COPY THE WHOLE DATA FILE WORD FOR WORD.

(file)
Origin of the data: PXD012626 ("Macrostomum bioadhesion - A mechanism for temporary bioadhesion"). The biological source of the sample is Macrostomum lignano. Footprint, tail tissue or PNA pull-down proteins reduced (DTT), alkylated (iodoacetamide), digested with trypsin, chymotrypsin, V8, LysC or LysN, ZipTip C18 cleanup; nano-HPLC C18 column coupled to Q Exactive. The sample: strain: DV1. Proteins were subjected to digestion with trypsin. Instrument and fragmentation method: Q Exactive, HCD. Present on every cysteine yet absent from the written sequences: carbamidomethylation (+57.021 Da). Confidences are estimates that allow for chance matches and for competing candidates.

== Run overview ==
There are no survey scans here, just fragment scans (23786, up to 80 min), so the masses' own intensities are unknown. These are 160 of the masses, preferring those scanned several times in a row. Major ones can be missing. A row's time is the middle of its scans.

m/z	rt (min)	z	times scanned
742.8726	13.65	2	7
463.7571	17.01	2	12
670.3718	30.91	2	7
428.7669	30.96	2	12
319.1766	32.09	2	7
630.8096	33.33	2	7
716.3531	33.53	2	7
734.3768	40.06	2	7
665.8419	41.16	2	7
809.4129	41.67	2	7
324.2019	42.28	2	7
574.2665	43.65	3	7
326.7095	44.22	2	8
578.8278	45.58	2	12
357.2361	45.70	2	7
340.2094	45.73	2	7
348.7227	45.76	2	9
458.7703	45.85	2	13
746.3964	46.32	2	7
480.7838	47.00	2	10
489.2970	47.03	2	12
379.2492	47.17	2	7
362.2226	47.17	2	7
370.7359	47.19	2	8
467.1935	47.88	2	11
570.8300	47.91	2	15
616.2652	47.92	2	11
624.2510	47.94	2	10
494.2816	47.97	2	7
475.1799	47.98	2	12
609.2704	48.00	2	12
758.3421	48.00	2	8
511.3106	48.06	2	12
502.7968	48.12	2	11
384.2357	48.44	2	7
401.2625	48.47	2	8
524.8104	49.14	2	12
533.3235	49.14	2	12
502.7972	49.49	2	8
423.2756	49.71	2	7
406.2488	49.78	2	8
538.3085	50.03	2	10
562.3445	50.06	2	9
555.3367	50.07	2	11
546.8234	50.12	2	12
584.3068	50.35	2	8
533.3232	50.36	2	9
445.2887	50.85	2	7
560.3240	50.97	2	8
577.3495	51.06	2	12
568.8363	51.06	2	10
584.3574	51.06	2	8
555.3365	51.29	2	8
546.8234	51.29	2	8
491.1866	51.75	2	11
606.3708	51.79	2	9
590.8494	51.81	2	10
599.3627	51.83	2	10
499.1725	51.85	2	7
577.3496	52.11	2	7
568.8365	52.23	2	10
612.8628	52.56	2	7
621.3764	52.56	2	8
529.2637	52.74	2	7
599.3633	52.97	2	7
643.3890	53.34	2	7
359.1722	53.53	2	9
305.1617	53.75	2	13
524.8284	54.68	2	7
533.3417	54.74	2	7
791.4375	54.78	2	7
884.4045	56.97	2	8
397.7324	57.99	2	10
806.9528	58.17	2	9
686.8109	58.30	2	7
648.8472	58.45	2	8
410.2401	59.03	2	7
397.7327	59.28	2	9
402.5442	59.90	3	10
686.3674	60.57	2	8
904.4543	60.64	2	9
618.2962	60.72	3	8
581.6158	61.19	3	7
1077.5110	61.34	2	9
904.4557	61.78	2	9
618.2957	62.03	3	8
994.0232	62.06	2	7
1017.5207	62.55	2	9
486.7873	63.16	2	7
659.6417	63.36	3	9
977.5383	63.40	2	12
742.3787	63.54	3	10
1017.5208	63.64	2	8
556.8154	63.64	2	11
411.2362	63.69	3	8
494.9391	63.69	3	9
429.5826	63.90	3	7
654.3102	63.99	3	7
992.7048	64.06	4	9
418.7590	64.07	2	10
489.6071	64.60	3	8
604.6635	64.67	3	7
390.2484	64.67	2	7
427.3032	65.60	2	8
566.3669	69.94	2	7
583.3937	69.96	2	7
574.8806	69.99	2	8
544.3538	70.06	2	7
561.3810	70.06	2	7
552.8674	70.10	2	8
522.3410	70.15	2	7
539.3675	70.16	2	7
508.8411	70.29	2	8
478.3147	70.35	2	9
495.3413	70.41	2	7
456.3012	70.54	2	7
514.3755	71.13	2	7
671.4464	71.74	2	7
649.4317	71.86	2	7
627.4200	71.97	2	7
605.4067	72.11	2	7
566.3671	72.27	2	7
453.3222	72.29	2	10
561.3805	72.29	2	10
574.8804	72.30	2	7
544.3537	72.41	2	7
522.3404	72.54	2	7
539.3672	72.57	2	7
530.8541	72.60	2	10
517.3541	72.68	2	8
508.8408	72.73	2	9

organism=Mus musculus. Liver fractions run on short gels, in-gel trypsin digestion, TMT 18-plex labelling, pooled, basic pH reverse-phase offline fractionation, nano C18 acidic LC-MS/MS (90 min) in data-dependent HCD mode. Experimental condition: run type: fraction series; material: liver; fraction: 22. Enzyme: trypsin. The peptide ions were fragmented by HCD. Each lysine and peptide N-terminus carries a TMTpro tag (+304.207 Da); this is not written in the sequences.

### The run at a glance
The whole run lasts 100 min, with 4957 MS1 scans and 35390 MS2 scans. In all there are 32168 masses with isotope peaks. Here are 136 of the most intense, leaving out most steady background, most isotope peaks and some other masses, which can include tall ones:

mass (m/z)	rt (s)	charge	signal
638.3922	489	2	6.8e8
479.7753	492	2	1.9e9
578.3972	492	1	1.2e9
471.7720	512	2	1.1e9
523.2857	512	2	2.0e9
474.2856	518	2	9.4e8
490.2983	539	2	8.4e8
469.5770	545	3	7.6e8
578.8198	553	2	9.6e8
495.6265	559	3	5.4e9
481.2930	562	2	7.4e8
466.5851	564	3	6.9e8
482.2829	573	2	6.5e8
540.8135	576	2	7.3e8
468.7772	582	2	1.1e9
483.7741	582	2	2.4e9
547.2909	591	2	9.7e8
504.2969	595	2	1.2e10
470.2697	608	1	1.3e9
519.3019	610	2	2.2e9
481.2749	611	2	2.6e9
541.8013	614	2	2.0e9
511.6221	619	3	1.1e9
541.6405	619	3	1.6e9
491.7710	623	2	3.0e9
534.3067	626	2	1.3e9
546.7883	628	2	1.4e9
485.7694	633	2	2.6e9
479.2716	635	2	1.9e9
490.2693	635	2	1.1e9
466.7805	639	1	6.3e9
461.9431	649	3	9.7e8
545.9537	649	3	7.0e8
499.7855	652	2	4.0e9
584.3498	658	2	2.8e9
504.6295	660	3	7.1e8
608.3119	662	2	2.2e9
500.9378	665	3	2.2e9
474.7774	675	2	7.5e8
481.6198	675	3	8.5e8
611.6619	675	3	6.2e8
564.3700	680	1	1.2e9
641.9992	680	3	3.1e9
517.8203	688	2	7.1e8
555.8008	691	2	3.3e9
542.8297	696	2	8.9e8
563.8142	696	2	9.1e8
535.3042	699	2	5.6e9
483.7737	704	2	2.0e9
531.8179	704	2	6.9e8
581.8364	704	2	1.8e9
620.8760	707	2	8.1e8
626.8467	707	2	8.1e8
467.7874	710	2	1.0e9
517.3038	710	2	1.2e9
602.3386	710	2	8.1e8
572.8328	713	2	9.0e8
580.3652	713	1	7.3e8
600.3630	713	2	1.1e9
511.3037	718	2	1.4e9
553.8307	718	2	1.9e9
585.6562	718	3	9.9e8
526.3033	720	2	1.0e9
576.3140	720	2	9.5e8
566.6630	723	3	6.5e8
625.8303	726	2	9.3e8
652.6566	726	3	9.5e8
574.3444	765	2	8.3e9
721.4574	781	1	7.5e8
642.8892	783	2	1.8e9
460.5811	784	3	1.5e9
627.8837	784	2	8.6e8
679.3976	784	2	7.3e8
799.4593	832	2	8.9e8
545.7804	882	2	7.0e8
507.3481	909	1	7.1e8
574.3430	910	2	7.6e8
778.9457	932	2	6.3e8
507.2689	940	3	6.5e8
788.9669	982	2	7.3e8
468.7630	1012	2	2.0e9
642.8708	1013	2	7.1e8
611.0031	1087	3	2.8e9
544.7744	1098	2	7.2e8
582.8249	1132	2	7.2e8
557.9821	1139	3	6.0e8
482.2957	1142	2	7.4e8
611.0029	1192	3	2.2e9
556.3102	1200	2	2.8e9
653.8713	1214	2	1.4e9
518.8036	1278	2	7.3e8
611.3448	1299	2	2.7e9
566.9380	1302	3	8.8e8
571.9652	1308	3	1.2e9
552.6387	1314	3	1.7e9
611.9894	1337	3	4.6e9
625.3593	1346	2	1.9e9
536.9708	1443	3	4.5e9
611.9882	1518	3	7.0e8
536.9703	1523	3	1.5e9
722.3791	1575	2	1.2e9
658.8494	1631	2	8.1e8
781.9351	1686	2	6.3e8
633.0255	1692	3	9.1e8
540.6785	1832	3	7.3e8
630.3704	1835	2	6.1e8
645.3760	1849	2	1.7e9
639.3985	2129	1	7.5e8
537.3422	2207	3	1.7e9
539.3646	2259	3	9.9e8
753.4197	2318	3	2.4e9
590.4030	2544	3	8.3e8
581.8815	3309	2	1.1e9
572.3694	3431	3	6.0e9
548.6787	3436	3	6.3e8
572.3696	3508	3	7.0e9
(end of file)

Origin of the data: PXD012626 ("Macrostomum bioadhesion - A mechanism for temporary bioadhesion"). The biological source of the sample is Macrostomum lignano. Footprint, tail tissue or PNA pull-down proteins reduced (DTT), alkylated (iodoacetamide), digested with trypsin, chymotrypsin, V8, LysC or LysN, ZipTip C18 cleanup; nano-HPLC C18 column coupled to Q Exactive. The sample: strain: DV1. Proteins were subjected to digestion with trypsin. Instrument and fragmentation method: Q Exactive, HCD. Present on every cysteine yet absent from the written sequences: carbamidomethylation (+57.021 Da). Confidences are estimates that allow for chance matches and for competing candidates.

== Run overview ==
There are no survey scans here, just fragment scans (23786, up to 80 min), so the masses' own intensities are unknown. These are 160 of the masses, preferring those scanned several times in a row. Major ones can be missing. A row's time is the middle of its scans.

m/z	rt (min)	z	times scanned
742.8726	13.65	2	7
463.7571	17.01	2	12
670.3718	30.91	2	7
428.7669	30.96	2	12
319.1766	32.09	2	7
630.8096	33.33	2	7
716.3531	33.53	2	7
734.3768	40.06	2	7
665.8419	41.16	2	7
809.4129	41.67	2	7
324.2019	42.28	2	7
574.2665	43.65	3	7
326.7095	44.22	2	8
578.8278	45.58	2	12
357.2361	45.70	2	7
340.2094	45.73	2	7
348.7227	45.76	2	9
458.7703	45.85	2	13
746.3964	46.32	2	7
480.7838	47.00	2	10
489.2970	47.03	2	12
379.2492	47.17	2	7
362.2226	47.17	2	7
370.7359	47.19	2	8
467.1935	47.88	2	11
570.8300	47.91	2	15
616.2652	47.92	2	11
624.2510	47.94	2	10
494.2816	47.97	2	7
475.1799	47.98	2	12
609.2704	48.00	2	12
758.3421	48.00	2	8
511.3106	48.06	2	12
502.7968	48.12	2	11
384.2357	48.44	2	7
401.2625	48.47	2	8
524.8104	49.14	2	12
533.3235	49.14	2	12
502.7972	49.49	2	8
423.2756	49.71	2	7
406.2488	49.78	2	8
538.3085	50.03	2	10
562.3445	50.06	2	9
555.3367	50.07	2	11
546.8234	50.12	2	12
584.3068	50.35	2	8
533.3232	50.36	2	9
445.2887	50.85	2	7
560.3240	50.97	2	8
577.3495	51.06	2	12
568.8363	51.06	2	10
584.3574	51.06	2	8
555.3365	51.29	2	8
546.8234	51.29	2	8
491.1866	51.75	2	11
606.3708	51.79	2	9
590.8494	51.81	2	10
599.3627	51.83	2	10
499.1725	51.85	2	7
577.3496	52.11	2	7
568.8365	52.23	2	10
612.8628	52.56	2	7
621.3764	52.56	2	8
529.2637	52.74	2	7
599.3633	52.97	2	7
643.3890	53.34	2	7
359.1722	53.53	2	9
305.1617	53.75	2	13
524.8284	54.68	2	7
533.3417	54.74	2	7
791.4375	54.78	2	7
884.4045	56.97	2	8
397.7324	57.99	2	10
806.9528	58.17	2	9
686.8109	58.30	2	7
648.8472	58.45	2	8
410.2401	59.03	2	7
397.7327	59.28	2	9
402.5442	59.90	3	10
686.3674	60.57	2	8
904.4543	60.64	2	9
618.2962	60.72	3	8
581.6158	61.19	3	7
1077.5110	61.34	2	9
904.4557	61.78	2	9
618.2957	62.03	3	8
994.0232	62.06	2	7
1017.5207	62.55	2	9
486.7873	63.16	2	7
659.6417	63.36	3	9
977.5383	63.40	2	12
742.3787	63.54	3	10
1017.5208	63.64	2	8
556.8154	63.64	2	11
411.2362	63.69	3	8
494.9391	63.69	3	9
429.5826	63.90	3	7
654.3102	63.99	3	7
992.7048	64.06	4	9
418.7590	64.07	2	10
489.6071	64.60	3	8
604.6635	64.67	3	7
390.2484	64.67	2	7
427.3032	65.60	2	8
566.3669	69.94	2	7
583.3937	69.96	2	7
574.8806	69.99	2	8
544.3538	70.06	2	7
561.3810	70.06	2	7
552.8674	70.10	2	8
522.3410	70.15	2	7
539.3675	70.16	2	7
508.8411	70.29	2	8
478.3147	70.35	2	9
495.3413	70.41	2	7
456.3012	70.54	2	7
514.3755	71.13	2	7
671.4464	71.74	2	7
649.4317	71.86	2	7
627.4200	71.97	2	7
605.4067	72.11	2	7
566.3671	72.27	2	7
453.3222	72.29	2	10
561.3805	72.29	2	10
574.8804	72.30	2	7
544.3537	72.41	2	7
522.3404	72.54	2	7
539.3672	72.57	2	7
530.8541	72.60	2	10
517.3541	72.68	2	8
508.8408	72.73	2	9

organism=Mus musculus. Liver fractions run on short gels, in-gel trypsin digestion, TMT 18-plex labelling, pooled, basic pH reverse-phase offline fractionation, nano C18 acidic LC-MS/MS (90 min) in data-dependent HCD mode. Experimental condition: run type: fraction series; material: liver; fraction: 22. Enzyme: trypsin. The peptide ions were fragmented by HCD. Each lysine and peptide N-terminus carries a TMTpro tag (+304.207 Da); this is not written in the sequences.

### The run at a glance
The whole run lasts 100 min, with 4957 MS1 scans and 35390 MS2 scans. In all there are 32168 masses with isotope peaks. Here are 136 of the most intense, leaving out most steady background, most isotope peaks and some other masses, which can include tall ones:

mass (m/z)	rt (s)	charge	signal
638.3922	489	2	6.8e8
479.7753	492	2	1.9e9
578.3972	492	1	1.2e9
471.7720	512	2	1.1e9
523.2857	512	2	2.0e9
474.2856	518	2	9.4e8
490.2983	539	2	8.4e8
469.5770	545	3	7.6e8
578.8198	553	2	9.6e8
495.6265	559	3	5.4e9
481.2930	562	2	7.4e8
466.5851	564	3	6.9e8
482.2829	573	2	6.5e8
540.8135	576	2	7.3e8
468.7772	582	2	1.1e9
483.7741	582	2	2.4e9
547.2909	591	2	9.7e8
504.2969	595	2	1.2e10
470.2697	608	1	1.3e9
519.3019	610	2	2.2e9
481.2749	611	2	2.6e9
541.8013	614	2	2.0e9
511.6221	619	3	1.1e9
541.6405	619	3	1.6e9
491.7710	623	2	3.0e9
534.3067	626	2	1.3e9
546.7883	628	2	1.4e9
485.7694	633	2	2.6e9
479.2716	635	2	1.9e9
490.2693	635	2	1.1e9
466.7805	639	1	6.3e9
461.9431	649	3	9.7e8
545.9537	649	3	7.0e8
499.7855	652	2	4.0e9
584.3498	658	2	2.8e9
504.6295	660	3	7.1e8
608.3119	662	2	2.2e9
500.9378	665	3	2.2e9
474.7774	675	2	7.5e8
481.6198	675	3	8.5e8
611.6619	675	3	6.2e8
564.3700	680	1	1.2e9
641.9992	680	3	3.1e9
517.8203	688	2	7.1e8
555.8008	691	2	3.3e9
542.8297	696	2	8.9e8
563.8142	696	2	9.1e8
535.3042	699	2	5.6e9
483.7737	704	2	2.0e9
531.8179	704	2	6.9e8
581.8364	704	2	1.8e9
620.8760	707	2	8.1e8
626.8467	707	2	8.1e8
467.7874	710	2	1.0e9
517.3038	710	2	1.2e9
602.3386	710	2	8.1e8
572.8328	713	2	9.0e8
580.3652	713	1	7.3e8
600.3630	713	2	1.1e9
511.3037	718	2	1.4e9
553.8307	718	2	1.9e9
585.6562	718	3	9.9e8
526.3033	720	2	1.0e9
576.3140	720	2	9.5e8
566.6630	723	3	6.5e8
625.8303	726	2	9.3e8
652.6566	726	3	9.5e8
574.3444	765	2	8.3e9
721.4574	781	1	7.5e8
642.8892	783	2	1.8e9
460.5811	784	3	1.5e9
627.8837	784	2	8.6e8
679.3976	784	2	7.3e8
799.4593	832	2	8.9e8
545.7804	882	2	7.0e8
507.3481	909	1	7.1e8
574.3430	910	2	7.6e8
778.9457	932	2	6.3e8
507.2689	940	3	6.5e8
788.9669	982	2	7.3e8
468.7630	1012	2	2.0e9
642.8708	1013	2	7.1e8
611.0031	1087	3	2.8e9
544.7744	1098	2	7.2e8
582.8249	1132	2	7.2e8
557.9821	1139	3	6.0e8
482.2957	1142	2	7.4e8
611.0029	1192	3	2.2e9
556.3102	1200	2	2.8e9
653.8713	1214	2	1.4e9
518.8036	1278	2	7.3e8
611.3448	1299	2	2.7e9
566.9380	1302	3	8.8e8
571.9652	1308	3	1.2e9
552.6387	1314	3	1.7e9
611.9894	1337	3	4.6e9
625.3593	1346	2	1.9e9
536.9708	1443	3	4.5e9
611.9882	1518	3	7.0e8
536.9703	1523	3	1.5e9
722.3791	1575	2	1.2e9
658.8494	1631	2	8.1e8
781.9351	1686	2	6.3e8
633.0255	1692	3	9.1e8
540.6785	1832	3	7.3e8
630.3704	1835	2	6.1e8
645.3760	1849	2	1.7e9
639.3985	2129	1	7.5e8
537.3422	2207	3	1.7e9
539.3646	2259	3	9.9e8
753.4197	2318	3	2.4e9
590.4030	2544	3	8.3e8
581.8815	3309	2	1.1e9
572.3694	3431	3	6.0e9
548.6787	3436	3	6.3e8
572.3696	3508	3	7.0e9